Tax Tips When You Sell Assets – Part 1

The weekend is upon us. According to recent surveys, we will be heading to the supermarket for the finest cuts of meat and treats. Oh, don’t forget the wine and craft beers! We will be a bit scruffier as we are not buying shampoo or razors. Going by the cut of me a hair grooming kit would be a wise buy. Am a cross between a grumpy Gallagher brother and the 5th Beatle. A wooly hat is a must to hide the offending mop on the streets of Tramore.

Last week we spoke about some Tax tips for business owners for this year. In case you missed it Read here

This week we will look at tax tips to be aware of when you sell assets. The aim is to give you some tips so that you are not leaving cash behind you.

“One of the greatest responsibilities that I have is to manage my assets wisely, so that they create value”  Alice Walton

We all have assets but may not think it. Jobs, businesses, pensions, shares, property, land and other investments are assets. We will focus on the taxes on the sale of property, shares and land. The main taxes are Capital Gains Tax [CGT] and Stamp Duty. Other taxes are relevant such as Income Tax if you own the property, or Corporation Tax if your company owns it. Gift or Inheritance Tax can also come into play as can Vat. There could be a book in this!

What expenses can I deduct?

You can deduct incidental costs of purchase and sale. On a property, building or land, these costs would include.

  • stamp duty on the purchase
  • legal fees
  • auctioneering fees
  • advertising costs
  • accountancy fee
  • Enhancement Expenditure

Billy Bob Butler bought a rental property at 5 Home of Hurling Square in Clonmel in June 2011 for €100,000. Legal fees were €1,750 and the other costs €1,000 stamp duty. Due to wear and tear he put in a new kitchen in 2017 for €8,000. He sold the house in May 2020 for €195,000. Auctioneering, legal, and accountancy fees on sale were €2,300, €2,250, and €800. BBB’s CGT liability is as follows;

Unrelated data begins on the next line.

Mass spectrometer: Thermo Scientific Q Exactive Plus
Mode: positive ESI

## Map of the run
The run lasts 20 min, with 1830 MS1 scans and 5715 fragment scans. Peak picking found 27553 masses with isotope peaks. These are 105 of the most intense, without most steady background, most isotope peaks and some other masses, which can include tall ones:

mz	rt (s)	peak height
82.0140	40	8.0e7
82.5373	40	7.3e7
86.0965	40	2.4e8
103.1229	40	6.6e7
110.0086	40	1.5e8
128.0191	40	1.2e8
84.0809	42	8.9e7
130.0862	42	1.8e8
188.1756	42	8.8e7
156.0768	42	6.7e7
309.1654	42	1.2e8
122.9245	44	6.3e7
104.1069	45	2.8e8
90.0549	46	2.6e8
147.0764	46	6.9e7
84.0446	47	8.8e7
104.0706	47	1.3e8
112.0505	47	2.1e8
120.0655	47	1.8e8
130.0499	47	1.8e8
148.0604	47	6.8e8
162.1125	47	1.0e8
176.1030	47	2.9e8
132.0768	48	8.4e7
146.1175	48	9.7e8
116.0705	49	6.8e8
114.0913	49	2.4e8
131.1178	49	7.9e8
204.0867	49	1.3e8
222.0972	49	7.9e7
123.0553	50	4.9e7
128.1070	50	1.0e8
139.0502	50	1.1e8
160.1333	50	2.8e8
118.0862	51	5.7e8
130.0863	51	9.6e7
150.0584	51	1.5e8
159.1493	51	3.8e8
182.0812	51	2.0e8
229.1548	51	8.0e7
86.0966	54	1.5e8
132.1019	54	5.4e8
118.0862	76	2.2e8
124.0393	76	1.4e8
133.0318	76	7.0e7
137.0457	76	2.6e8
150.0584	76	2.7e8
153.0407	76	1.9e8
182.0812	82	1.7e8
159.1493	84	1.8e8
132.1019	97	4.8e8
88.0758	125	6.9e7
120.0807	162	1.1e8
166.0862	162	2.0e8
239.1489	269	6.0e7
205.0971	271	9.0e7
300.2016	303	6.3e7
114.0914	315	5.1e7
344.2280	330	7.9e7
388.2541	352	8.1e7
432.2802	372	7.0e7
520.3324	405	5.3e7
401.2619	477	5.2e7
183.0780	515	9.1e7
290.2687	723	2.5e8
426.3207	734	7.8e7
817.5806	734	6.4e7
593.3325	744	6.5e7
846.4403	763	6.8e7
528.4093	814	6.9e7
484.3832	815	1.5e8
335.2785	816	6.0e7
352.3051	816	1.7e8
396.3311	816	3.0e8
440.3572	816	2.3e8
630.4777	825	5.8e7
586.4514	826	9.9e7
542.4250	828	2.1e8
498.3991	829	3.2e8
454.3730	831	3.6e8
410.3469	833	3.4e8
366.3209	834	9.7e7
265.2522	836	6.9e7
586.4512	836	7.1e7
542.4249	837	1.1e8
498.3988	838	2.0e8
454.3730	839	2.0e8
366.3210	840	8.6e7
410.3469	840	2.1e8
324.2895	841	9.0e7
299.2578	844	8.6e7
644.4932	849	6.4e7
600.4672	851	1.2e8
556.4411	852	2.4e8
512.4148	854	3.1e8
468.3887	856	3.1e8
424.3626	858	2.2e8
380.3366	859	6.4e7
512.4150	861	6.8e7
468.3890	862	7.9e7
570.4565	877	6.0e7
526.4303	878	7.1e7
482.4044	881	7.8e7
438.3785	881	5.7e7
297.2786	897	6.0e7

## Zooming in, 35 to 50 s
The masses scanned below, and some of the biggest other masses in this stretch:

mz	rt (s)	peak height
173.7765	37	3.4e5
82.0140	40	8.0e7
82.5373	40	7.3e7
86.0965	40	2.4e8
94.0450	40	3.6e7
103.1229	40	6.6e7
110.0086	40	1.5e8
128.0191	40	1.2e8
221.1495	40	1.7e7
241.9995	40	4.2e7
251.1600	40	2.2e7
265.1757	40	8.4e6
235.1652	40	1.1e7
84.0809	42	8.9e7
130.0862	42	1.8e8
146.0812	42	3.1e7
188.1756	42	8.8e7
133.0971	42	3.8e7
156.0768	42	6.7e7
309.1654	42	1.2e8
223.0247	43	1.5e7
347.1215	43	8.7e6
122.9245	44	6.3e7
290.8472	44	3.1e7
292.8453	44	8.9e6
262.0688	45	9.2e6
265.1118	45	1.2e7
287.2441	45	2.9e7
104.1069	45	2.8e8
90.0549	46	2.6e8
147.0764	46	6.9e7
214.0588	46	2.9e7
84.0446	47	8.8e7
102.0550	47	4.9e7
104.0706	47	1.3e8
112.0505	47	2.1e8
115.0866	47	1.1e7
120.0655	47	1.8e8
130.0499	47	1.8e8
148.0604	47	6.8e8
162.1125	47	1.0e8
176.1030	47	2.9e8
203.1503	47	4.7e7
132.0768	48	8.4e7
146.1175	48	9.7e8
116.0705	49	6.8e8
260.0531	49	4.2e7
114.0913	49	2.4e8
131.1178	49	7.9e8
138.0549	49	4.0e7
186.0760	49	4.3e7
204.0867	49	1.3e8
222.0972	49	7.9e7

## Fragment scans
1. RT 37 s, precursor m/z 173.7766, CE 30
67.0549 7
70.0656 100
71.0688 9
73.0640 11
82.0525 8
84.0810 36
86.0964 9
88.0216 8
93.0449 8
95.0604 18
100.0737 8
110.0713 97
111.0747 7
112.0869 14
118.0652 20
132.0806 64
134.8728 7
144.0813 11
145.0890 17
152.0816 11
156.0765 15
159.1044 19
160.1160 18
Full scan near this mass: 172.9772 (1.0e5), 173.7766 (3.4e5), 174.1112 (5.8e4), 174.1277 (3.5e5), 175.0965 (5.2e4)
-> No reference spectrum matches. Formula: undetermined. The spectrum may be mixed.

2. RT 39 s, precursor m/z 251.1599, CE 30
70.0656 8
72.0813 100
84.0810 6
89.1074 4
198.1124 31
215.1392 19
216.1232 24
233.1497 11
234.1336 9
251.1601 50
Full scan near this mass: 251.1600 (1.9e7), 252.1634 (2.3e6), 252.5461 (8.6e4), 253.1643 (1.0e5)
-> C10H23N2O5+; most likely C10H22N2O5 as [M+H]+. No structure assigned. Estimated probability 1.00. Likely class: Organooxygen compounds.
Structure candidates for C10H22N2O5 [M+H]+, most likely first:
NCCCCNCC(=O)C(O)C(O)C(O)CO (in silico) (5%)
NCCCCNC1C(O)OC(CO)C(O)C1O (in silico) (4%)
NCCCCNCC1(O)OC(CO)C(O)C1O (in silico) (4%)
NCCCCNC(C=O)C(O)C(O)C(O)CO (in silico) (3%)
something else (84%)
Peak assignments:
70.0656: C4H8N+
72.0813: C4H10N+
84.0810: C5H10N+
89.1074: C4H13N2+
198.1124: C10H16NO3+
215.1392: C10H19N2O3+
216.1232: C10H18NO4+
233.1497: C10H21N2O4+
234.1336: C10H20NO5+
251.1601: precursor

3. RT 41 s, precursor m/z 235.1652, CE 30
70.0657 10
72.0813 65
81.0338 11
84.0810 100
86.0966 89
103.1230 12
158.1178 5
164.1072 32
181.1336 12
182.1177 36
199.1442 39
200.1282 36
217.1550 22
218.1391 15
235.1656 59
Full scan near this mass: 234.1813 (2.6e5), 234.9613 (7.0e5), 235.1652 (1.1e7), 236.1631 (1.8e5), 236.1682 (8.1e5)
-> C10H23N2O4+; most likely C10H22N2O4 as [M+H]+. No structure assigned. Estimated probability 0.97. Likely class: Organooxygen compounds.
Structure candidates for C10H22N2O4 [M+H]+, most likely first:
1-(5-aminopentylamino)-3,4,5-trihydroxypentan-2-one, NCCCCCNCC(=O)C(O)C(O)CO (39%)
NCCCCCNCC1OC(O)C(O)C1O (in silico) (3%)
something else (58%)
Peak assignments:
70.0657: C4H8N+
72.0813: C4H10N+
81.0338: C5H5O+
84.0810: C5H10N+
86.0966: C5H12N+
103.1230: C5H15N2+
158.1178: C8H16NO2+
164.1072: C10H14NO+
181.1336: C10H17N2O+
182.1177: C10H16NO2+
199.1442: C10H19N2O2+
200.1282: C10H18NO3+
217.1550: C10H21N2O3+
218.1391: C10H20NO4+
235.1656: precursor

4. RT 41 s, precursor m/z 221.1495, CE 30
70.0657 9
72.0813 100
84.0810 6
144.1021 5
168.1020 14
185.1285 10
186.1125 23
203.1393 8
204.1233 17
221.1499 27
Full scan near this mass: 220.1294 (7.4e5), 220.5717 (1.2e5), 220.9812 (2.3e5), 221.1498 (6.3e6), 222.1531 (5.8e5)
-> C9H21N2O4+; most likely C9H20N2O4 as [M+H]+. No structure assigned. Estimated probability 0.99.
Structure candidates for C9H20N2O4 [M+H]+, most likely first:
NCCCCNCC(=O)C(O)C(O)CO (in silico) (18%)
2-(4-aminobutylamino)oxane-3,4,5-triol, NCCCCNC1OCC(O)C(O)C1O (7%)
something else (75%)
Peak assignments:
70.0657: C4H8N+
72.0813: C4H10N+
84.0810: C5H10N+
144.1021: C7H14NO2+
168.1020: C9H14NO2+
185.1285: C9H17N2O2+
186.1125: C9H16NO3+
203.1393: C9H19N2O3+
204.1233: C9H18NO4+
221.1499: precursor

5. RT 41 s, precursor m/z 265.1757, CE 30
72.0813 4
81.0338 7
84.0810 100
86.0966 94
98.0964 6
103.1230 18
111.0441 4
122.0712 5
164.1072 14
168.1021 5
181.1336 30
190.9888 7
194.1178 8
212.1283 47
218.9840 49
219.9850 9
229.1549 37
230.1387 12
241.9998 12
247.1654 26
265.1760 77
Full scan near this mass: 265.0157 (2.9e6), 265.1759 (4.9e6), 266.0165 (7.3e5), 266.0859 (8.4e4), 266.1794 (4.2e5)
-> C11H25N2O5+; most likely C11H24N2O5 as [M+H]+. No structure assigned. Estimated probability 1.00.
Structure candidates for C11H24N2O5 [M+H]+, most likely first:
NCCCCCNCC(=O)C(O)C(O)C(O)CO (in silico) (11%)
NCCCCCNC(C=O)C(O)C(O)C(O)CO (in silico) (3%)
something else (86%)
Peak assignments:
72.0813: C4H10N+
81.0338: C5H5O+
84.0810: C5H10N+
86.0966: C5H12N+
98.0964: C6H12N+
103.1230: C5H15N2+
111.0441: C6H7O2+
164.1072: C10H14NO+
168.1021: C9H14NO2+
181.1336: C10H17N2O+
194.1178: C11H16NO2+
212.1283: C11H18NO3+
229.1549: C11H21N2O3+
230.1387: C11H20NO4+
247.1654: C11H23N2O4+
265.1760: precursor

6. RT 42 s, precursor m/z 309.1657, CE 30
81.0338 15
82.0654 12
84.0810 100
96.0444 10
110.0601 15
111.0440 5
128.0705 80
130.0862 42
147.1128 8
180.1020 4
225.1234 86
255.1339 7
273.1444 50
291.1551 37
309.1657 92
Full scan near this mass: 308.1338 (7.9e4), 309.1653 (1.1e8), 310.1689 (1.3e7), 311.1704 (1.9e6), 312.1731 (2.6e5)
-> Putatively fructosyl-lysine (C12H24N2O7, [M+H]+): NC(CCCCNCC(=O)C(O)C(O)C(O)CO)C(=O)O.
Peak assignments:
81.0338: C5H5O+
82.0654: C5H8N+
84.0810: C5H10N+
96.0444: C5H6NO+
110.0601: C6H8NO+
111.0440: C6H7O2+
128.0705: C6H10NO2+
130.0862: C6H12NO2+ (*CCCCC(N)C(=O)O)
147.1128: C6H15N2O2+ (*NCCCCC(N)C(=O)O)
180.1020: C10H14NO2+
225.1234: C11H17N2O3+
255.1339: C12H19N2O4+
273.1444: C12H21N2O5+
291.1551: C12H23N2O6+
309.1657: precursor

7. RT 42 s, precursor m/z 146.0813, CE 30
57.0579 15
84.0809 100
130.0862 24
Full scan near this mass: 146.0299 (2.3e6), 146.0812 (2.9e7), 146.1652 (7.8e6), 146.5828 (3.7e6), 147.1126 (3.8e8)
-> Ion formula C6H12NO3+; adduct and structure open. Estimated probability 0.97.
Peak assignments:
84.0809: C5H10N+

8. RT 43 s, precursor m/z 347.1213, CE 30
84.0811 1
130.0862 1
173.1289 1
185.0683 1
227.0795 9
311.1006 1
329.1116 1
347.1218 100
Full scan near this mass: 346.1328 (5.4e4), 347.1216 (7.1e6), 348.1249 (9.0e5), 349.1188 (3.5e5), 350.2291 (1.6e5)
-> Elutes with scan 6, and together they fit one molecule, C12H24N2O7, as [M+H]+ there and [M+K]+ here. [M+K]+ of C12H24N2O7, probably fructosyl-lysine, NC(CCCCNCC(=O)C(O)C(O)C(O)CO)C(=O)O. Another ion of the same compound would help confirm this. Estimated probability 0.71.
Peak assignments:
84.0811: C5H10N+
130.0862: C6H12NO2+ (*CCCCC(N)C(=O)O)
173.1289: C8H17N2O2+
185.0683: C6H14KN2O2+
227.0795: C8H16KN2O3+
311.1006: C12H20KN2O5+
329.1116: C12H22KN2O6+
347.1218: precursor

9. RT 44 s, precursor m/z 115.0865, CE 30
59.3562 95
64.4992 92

Sales Proceeds €195,000
Less Costs of Sale €5,350
Net Sales Proceeds €189,650
Less Purchase cost €100,000
Less incidental costs of purchase €2,750
Less Enhancement Expenditure €8,000
Gain €78,900
Less Personal Exemption €1,270
Taxable Gain €77,630
Tax Payable 33% €25,618


When Do I Pay the CGT?

In the above case, BBB would pay the CGT on or before the 15th of December 2020. If he sold the property in December 2020 then he would pay the CGT on or before the 31st of January 2020. If you sell the property in the period from 1 January to the 30th of November, you pay the tax owing by the 15th of December. If you sell it in December, you have until the following 31st of January.

If you don’t pay by the due dates Revenue has the power to charge interest from the due date to the date you pay.

Does BBB have to do anything else?

Yes, he will have to include the details of the sale in his Income Tax return. As part of that return, he will need to file a CGT return. This is where he includes the proceeds, the gain, the taxable gain and the CGT period in which he had the gain. He will also need to complete a CGT self-assessment panel which will show the tax liability and the tax paid.